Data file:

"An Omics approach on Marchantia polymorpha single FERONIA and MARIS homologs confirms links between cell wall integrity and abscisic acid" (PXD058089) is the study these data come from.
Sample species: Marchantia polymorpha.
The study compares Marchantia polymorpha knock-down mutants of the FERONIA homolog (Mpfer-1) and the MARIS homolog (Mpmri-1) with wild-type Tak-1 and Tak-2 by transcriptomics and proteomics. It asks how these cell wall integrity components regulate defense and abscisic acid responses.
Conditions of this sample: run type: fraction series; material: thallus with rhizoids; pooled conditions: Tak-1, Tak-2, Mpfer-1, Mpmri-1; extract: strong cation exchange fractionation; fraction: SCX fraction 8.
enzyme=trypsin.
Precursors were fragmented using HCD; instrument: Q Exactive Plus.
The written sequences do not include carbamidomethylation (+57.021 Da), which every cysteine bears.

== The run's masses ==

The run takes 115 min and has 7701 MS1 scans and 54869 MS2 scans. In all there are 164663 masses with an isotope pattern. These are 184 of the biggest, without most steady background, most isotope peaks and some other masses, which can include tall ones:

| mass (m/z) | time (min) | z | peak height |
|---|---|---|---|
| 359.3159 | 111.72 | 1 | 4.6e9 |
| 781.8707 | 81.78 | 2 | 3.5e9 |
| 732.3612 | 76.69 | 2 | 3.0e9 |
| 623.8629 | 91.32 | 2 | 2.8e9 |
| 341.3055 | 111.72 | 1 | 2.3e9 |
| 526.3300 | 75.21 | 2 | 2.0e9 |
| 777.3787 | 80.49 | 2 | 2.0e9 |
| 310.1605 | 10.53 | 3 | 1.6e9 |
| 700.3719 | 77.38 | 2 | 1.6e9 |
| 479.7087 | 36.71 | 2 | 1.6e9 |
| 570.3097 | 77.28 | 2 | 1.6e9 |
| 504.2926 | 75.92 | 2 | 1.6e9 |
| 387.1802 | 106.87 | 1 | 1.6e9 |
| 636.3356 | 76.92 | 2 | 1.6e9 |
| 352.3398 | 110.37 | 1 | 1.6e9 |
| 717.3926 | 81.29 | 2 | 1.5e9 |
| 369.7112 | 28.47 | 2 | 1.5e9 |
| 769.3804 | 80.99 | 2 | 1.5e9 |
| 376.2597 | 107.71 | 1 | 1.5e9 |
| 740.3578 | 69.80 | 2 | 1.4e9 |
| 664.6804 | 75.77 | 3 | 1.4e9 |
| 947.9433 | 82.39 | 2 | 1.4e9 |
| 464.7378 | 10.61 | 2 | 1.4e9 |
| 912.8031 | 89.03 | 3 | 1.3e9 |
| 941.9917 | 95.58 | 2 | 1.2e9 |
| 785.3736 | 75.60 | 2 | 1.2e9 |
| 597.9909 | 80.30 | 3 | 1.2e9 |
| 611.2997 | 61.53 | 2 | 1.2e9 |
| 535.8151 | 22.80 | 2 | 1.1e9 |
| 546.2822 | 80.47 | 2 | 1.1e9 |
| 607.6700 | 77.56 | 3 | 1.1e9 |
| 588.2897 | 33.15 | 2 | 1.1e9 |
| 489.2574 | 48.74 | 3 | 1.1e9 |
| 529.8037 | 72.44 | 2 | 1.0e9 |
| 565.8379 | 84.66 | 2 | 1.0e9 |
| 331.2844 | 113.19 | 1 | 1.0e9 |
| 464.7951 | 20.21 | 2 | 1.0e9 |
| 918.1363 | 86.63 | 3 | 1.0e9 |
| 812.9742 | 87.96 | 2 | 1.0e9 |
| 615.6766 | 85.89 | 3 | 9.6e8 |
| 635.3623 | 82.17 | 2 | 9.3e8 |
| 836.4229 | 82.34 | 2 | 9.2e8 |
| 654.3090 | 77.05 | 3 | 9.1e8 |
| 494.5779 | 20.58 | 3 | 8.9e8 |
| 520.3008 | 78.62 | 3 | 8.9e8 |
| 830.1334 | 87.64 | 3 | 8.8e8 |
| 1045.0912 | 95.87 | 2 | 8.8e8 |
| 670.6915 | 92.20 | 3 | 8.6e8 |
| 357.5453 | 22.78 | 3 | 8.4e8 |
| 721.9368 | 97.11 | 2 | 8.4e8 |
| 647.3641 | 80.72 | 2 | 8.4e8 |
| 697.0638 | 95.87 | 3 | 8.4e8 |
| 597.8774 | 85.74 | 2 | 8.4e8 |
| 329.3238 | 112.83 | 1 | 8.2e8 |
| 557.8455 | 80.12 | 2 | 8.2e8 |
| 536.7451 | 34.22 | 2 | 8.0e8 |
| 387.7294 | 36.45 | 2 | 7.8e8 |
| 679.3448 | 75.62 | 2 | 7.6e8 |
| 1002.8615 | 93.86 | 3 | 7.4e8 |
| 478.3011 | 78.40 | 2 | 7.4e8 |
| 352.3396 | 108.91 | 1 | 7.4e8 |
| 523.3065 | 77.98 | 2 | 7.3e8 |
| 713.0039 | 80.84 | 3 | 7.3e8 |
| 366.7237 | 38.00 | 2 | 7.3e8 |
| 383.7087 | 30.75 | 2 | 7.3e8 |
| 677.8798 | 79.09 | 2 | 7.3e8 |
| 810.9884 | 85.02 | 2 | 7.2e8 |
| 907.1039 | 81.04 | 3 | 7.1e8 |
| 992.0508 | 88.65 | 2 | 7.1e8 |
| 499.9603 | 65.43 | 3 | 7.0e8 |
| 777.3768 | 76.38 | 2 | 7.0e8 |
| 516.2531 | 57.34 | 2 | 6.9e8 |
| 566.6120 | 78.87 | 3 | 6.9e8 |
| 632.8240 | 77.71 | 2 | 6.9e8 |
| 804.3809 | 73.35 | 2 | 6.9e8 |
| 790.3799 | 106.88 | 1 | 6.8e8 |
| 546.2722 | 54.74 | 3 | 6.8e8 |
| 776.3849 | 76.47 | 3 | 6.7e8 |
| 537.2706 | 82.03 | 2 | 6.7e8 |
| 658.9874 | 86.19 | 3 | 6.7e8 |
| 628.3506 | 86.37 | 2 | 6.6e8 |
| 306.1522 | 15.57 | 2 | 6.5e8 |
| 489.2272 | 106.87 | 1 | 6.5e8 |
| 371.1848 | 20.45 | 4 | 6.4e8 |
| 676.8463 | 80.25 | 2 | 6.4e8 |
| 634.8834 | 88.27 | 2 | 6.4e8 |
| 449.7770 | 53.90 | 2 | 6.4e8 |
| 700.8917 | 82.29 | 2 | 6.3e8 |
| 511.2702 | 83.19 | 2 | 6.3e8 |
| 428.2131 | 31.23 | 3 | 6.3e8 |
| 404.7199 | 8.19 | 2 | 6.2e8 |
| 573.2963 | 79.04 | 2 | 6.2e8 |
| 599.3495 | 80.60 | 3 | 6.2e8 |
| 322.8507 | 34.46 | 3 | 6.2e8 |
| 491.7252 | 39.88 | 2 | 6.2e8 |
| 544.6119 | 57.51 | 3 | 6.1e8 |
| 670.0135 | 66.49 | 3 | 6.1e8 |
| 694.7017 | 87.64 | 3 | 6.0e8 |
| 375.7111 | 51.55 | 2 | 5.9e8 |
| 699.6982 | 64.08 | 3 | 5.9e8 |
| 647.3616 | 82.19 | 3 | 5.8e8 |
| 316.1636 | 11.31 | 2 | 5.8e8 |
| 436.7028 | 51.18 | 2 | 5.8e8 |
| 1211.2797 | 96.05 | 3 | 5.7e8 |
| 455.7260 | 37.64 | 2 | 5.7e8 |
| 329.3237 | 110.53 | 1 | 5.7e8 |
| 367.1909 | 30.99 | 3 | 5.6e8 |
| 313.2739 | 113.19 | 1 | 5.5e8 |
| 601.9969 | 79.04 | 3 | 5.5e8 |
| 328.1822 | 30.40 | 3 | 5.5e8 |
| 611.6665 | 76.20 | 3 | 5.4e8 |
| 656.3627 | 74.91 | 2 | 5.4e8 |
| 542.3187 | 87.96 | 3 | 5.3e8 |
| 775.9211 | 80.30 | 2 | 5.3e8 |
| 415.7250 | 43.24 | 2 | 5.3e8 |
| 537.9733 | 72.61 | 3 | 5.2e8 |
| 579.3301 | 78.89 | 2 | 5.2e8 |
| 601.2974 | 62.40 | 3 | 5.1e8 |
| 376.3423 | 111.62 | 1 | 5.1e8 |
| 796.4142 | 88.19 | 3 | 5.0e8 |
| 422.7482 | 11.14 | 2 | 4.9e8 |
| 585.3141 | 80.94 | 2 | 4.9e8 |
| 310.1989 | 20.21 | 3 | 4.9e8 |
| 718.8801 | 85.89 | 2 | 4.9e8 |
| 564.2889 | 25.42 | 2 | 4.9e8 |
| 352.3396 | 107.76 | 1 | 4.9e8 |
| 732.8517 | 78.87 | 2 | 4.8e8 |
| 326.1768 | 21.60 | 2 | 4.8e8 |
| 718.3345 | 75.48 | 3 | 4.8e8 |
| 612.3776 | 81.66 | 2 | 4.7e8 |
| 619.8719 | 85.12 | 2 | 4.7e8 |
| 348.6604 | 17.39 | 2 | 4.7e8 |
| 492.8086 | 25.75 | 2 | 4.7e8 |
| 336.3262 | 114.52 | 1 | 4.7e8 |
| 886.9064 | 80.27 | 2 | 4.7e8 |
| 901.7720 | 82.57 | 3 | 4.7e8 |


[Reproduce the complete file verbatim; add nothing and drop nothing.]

"An Omics approach on Marchantia polymorpha single FERONIA and MARIS homologs confirms links between cell wall integrity and abscisic acid" (PXD058089) is the study these data come from.
Sample species: Marchantia polymorpha.
The study compares Marchantia polymorpha knock-down mutants of the FERONIA homolog (Mpfer-1) and the MARIS homolog (Mpmri-1) with wild-type Tak-1 and Tak-2 by transcriptomics and proteomics. It asks how these cell wall integrity components regulate defense and abscisic acid responses.
Conditions of this sample: run type: fraction series; material: thallus with rhizoids; pooled conditions: Tak-1, Tak-2, Mpfer-1, Mpmri-1; extract: strong cation exchange fractionation; fraction: SCX fraction 8.
enzyme=trypsin.
Precursors were fragmented using HCD; instrument: Q Exactive Plus.
The written sequences do not include carbamidomethylation (+57.021 Da), which every cysteine bears.

== The run's masses ==

The run takes 115 min and has 7701 MS1 scans and 54869 MS2 scans. In all there are 164663 masses with an isotope pattern. These are 184 of the biggest, without most steady background, most isotope peaks and some other masses, which can include tall ones:

| mass (m/z) | time (min) | z | peak height |
|---|---|---|---|
| 359.3159 | 111.72 | 1 | 4.6e9 |
| 781.8707 | 81.78 | 2 | 3.5e9 |
| 732.3612 | 76.69 | 2 | 3.0e9 |
| 623.8629 | 91.32 | 2 | 2.8e9 |
| 341.3055 | 111.72 | 1 | 2.3e9 |
| 526.3300 | 75.21 | 2 | 2.0e9 |
| 777.3787 | 80.49 | 2 | 2.0e9 |
| 310.1605 | 10.53 | 3 | 1.6e9 |
| 700.3719 | 77.38 | 2 | 1.6e9 |
| 479.7087 | 36.71 | 2 | 1.6e9 |
| 570.3097 | 77.28 | 2 | 1.6e9 |
| 504.2926 | 75.92 | 2 | 1.6e9 |
| 387.1802 | 106.87 | 1 | 1.6e9 |
| 636.3356 | 76.92 | 2 | 1.6e9 |
| 352.3398 | 110.37 | 1 | 1.6e9 |
| 717.3926 | 81.29 | 2 | 1.5e9 |
| 369.7112 | 28.47 | 2 | 1.5e9 |
| 769.3804 | 80.99 | 2 | 1.5e9 |
| 376.2597 | 107.71 | 1 | 1.5e9 |
| 740.3578 | 69.80 | 2 | 1.4e9 |
| 664.6804 | 75.77 | 3 | 1.4e9 |
| 947.9433 | 82.39 | 2 | 1.4e9 |
| 464.7378 | 10.61 | 2 | 1.4e9 |
| 912.8031 | 89.03 | 3 | 1.3e9 |
| 941.9917 | 95.58 | 2 | 1.2e9 |
| 785.3736 | 75.60 | 2 | 1.2e9 |
| 597.9909 | 80.30 | 3 | 1.2e9 |
| 611.2997 | 61.53 | 2 | 1.2e9 |
| 535.8151 | 22.80 | 2 | 1.1e9 |
| 546.2822 | 80.47 | 2 | 1.1e9 |
| 607.6700 | 77.56 | 3 | 1.1e9 |
| 588.2897 | 33.15 | 2 | 1.1e9 |
| 489.2574 | 48.74 | 3 | 1.1e9 |
| 529.8037 | 72.44 | 2 | 1.0e9 |
| 565.8379 | 84.66 | 2 | 1.0e9 |
| 331.2844 | 113.19 | 1 | 1.0e9 |
| 464.7951 | 20.21 | 2 | 1.0e9 |
| 918.1363 | 86.63 | 3 | 1.0e9 |
| 812.9742 | 87.96 | 2 | 1.0e9 |
| 615.6766 | 85.89 | 3 | 9.6e8 |
| 635.3623 | 82.17 | 2 | 9.3e8 |
| 836.4229 | 82.34 | 2 | 9.2e8 |
| 654.3090 | 77.05 | 3 | 9.1e8 |
| 494.5779 | 20.58 | 3 | 8.9e8 |
| 520.3008 | 78.62 | 3 | 8.9e8 |
| 830.1334 | 87.64 | 3 | 8.8e8 |
| 1045.0912 | 95.87 | 2 | 8.8e8 |
| 670.6915 | 92.20 | 3 | 8.6e8 |
| 357.5453 | 22.78 | 3 | 8.4e8 |
| 721.9368 | 97.11 | 2 | 8.4e8 |
| 647.3641 | 80.72 | 2 | 8.4e8 |
| 697.0638 | 95.87 | 3 | 8.4e8 |
| 597.8774 | 85.74 | 2 | 8.4e8 |
| 329.3238 | 112.83 | 1 | 8.2e8 |
| 557.8455 | 80.12 | 2 | 8.2e8 |
| 536.7451 | 34.22 | 2 | 8.0e8 |
| 387.7294 | 36.45 | 2 | 7.8e8 |
| 679.3448 | 75.62 | 2 | 7.6e8 |
| 1002.8615 | 93.86 | 3 | 7.4e8 |
| 478.3011 | 78.40 | 2 | 7.4e8 |
| 352.3396 | 108.91 | 1 | 7.4e8 |
| 523.3065 | 77.98 | 2 | 7.3e8 |
| 713.0039 | 80.84 | 3 | 7.3e8 |
| 366.7237 | 38.00 | 2 | 7.3e8 |
| 383.7087 | 30.75 | 2 | 7.3e8 |
| 677.8798 | 79.09 | 2 | 7.3e8 |
| 810.9884 | 85.02 | 2 | 7.2e8 |
| 907.1039 | 81.04 | 3 | 7.1e8 |
| 992.0508 | 88.65 | 2 | 7.1e8 |
| 499.9603 | 65.43 | 3 | 7.0e8 |
| 777.3768 | 76.38 | 2 | 7.0e8 |
| 516.2531 | 57.34 | 2 | 6.9e8 |
| 566.6120 | 78.87 | 3 | 6.9e8 |
| 632.8240 | 77.71 | 2 | 6.9e8 |
| 804.3809 | 73.35 | 2 | 6.9e8 |
| 790.3799 | 106.88 | 1 | 6.8e8 |
| 546.2722 | 54.74 | 3 | 6.8e8 |
| 776.3849 | 76.47 | 3 | 6.7e8 |
| 537.2706 | 82.03 | 2 | 6.7e8 |
| 658.9874 | 86.19 | 3 | 6.7e8 |
| 628.3506 | 86.37 | 2 | 6.6e8 |
| 306.1522 | 15.57 | 2 | 6.5e8 |
| 489.2272 | 106.87 | 1 | 6.5e8 |
| 371.1848 | 20.45 | 4 | 6.4e8 |
| 676.8463 | 80.25 | 2 | 6.4e8 |
| 634.8834 | 88.27 | 2 | 6.4e8 |
| 449.7770 | 53.90 | 2 | 6.4e8 |
| 700.8917 | 82.29 | 2 | 6.3e8 |
| 511.2702 | 83.19 | 2 | 6.3e8 |
| 428.2131 | 31.23 | 3 | 6.3e8 |
| 404.7199 | 8.19 | 2 | 6.2e8 |
| 573.2963 | 79.04 | 2 | 6.2e8 |
| 599.3495 | 80.60 | 3 | 6.2e8 |
| 322.8507 | 34.46 | 3 | 6.2e8 |
| 491.7252 | 39.88 | 2 | 6.2e8 |
| 544.6119 | 57.51 | 3 | 6.1e8 |
| 670.0135 | 66.49 | 3 | 6.1e8 |
| 694.7017 | 87.64 | 3 | 6.0e8 |
| 375.7111 | 51.55 | 2 | 5.9e8 |
| 699.6982 | 64.08 | 3 | 5.9e8 |
| 647.3616 | 82.19 | 3 | 5.8e8 |
| 316.1636 | 11.31 | 2 | 5.8e8 |
| 436.7028 | 51.18 | 2 | 5.8e8 |
| 1211.2797 | 96.05 | 3 | 5.7e8 |
| 455.7260 | 37.64 | 2 | 5.7e8 |
| 329.3237 | 110.53 | 1 | 5.7e8 |
| 367.1909 | 30.99 | 3 | 5.6e8 |
| 313.2739 | 113.19 | 1 | 5.5e8 |
| 601.9969 | 79.04 | 3 | 5.5e8 |
| 328.1822 | 30.40 | 3 | 5.5e8 |
| 611.6665 | 76.20 | 3 | 5.4e8 |
| 656.3627 | 74.91 | 2 | 5.4e8 |
| 542.3187 | 87.96 | 3 | 5.3e8 |
| 775.9211 | 80.30 | 2 | 5.3e8 |
| 415.7250 | 43.24 | 2 | 5.3e8 |
| 537.9733 | 72.61 | 3 | 5.2e8 |
| 579.3301 | 78.89 | 2 | 5.2e8 |
| 601.2974 | 62.40 | 3 | 5.1e8 |
| 376.3423 | 111.62 | 1 | 5.1e8 |
| 796.4142 | 88.19 | 3 | 5.0e8 |
| 422.7482 | 11.14 | 2 | 4.9e8 |
| 585.3141 | 80.94 | 2 | 4.9e8 |
| 310.1989 | 20.21 | 3 | 4.9e8 |
| 718.8801 | 85.89 | 2 | 4.9e8 |
| 564.2889 | 25.42 | 2 | 4.9e8 |
| 352.3396 | 107.76 | 1 | 4.9e8 |
| 732.8517 | 78.87 | 2 | 4.8e8 |
| 326.1768 | 21.60 | 2 | 4.8e8 |
| 718.3345 | 75.48 | 3 | 4.8e8 |
| 612.3776 | 81.66 | 2 | 4.7e8 |
| 619.8719 | 85.12 | 2 | 4.7e8 |
| 348.6604 | 17.39 | 2 | 4.7e8 |
| 492.8086 | 25.75 | 2 | 4.7e8 |
| 336.3262 | 114.52 | 1 | 4.7e8 |
| 886.9064 | 80.27 | 2 | 4.7e8 |
| 901.7720 | 82.57 | 3 | 4.7e8 |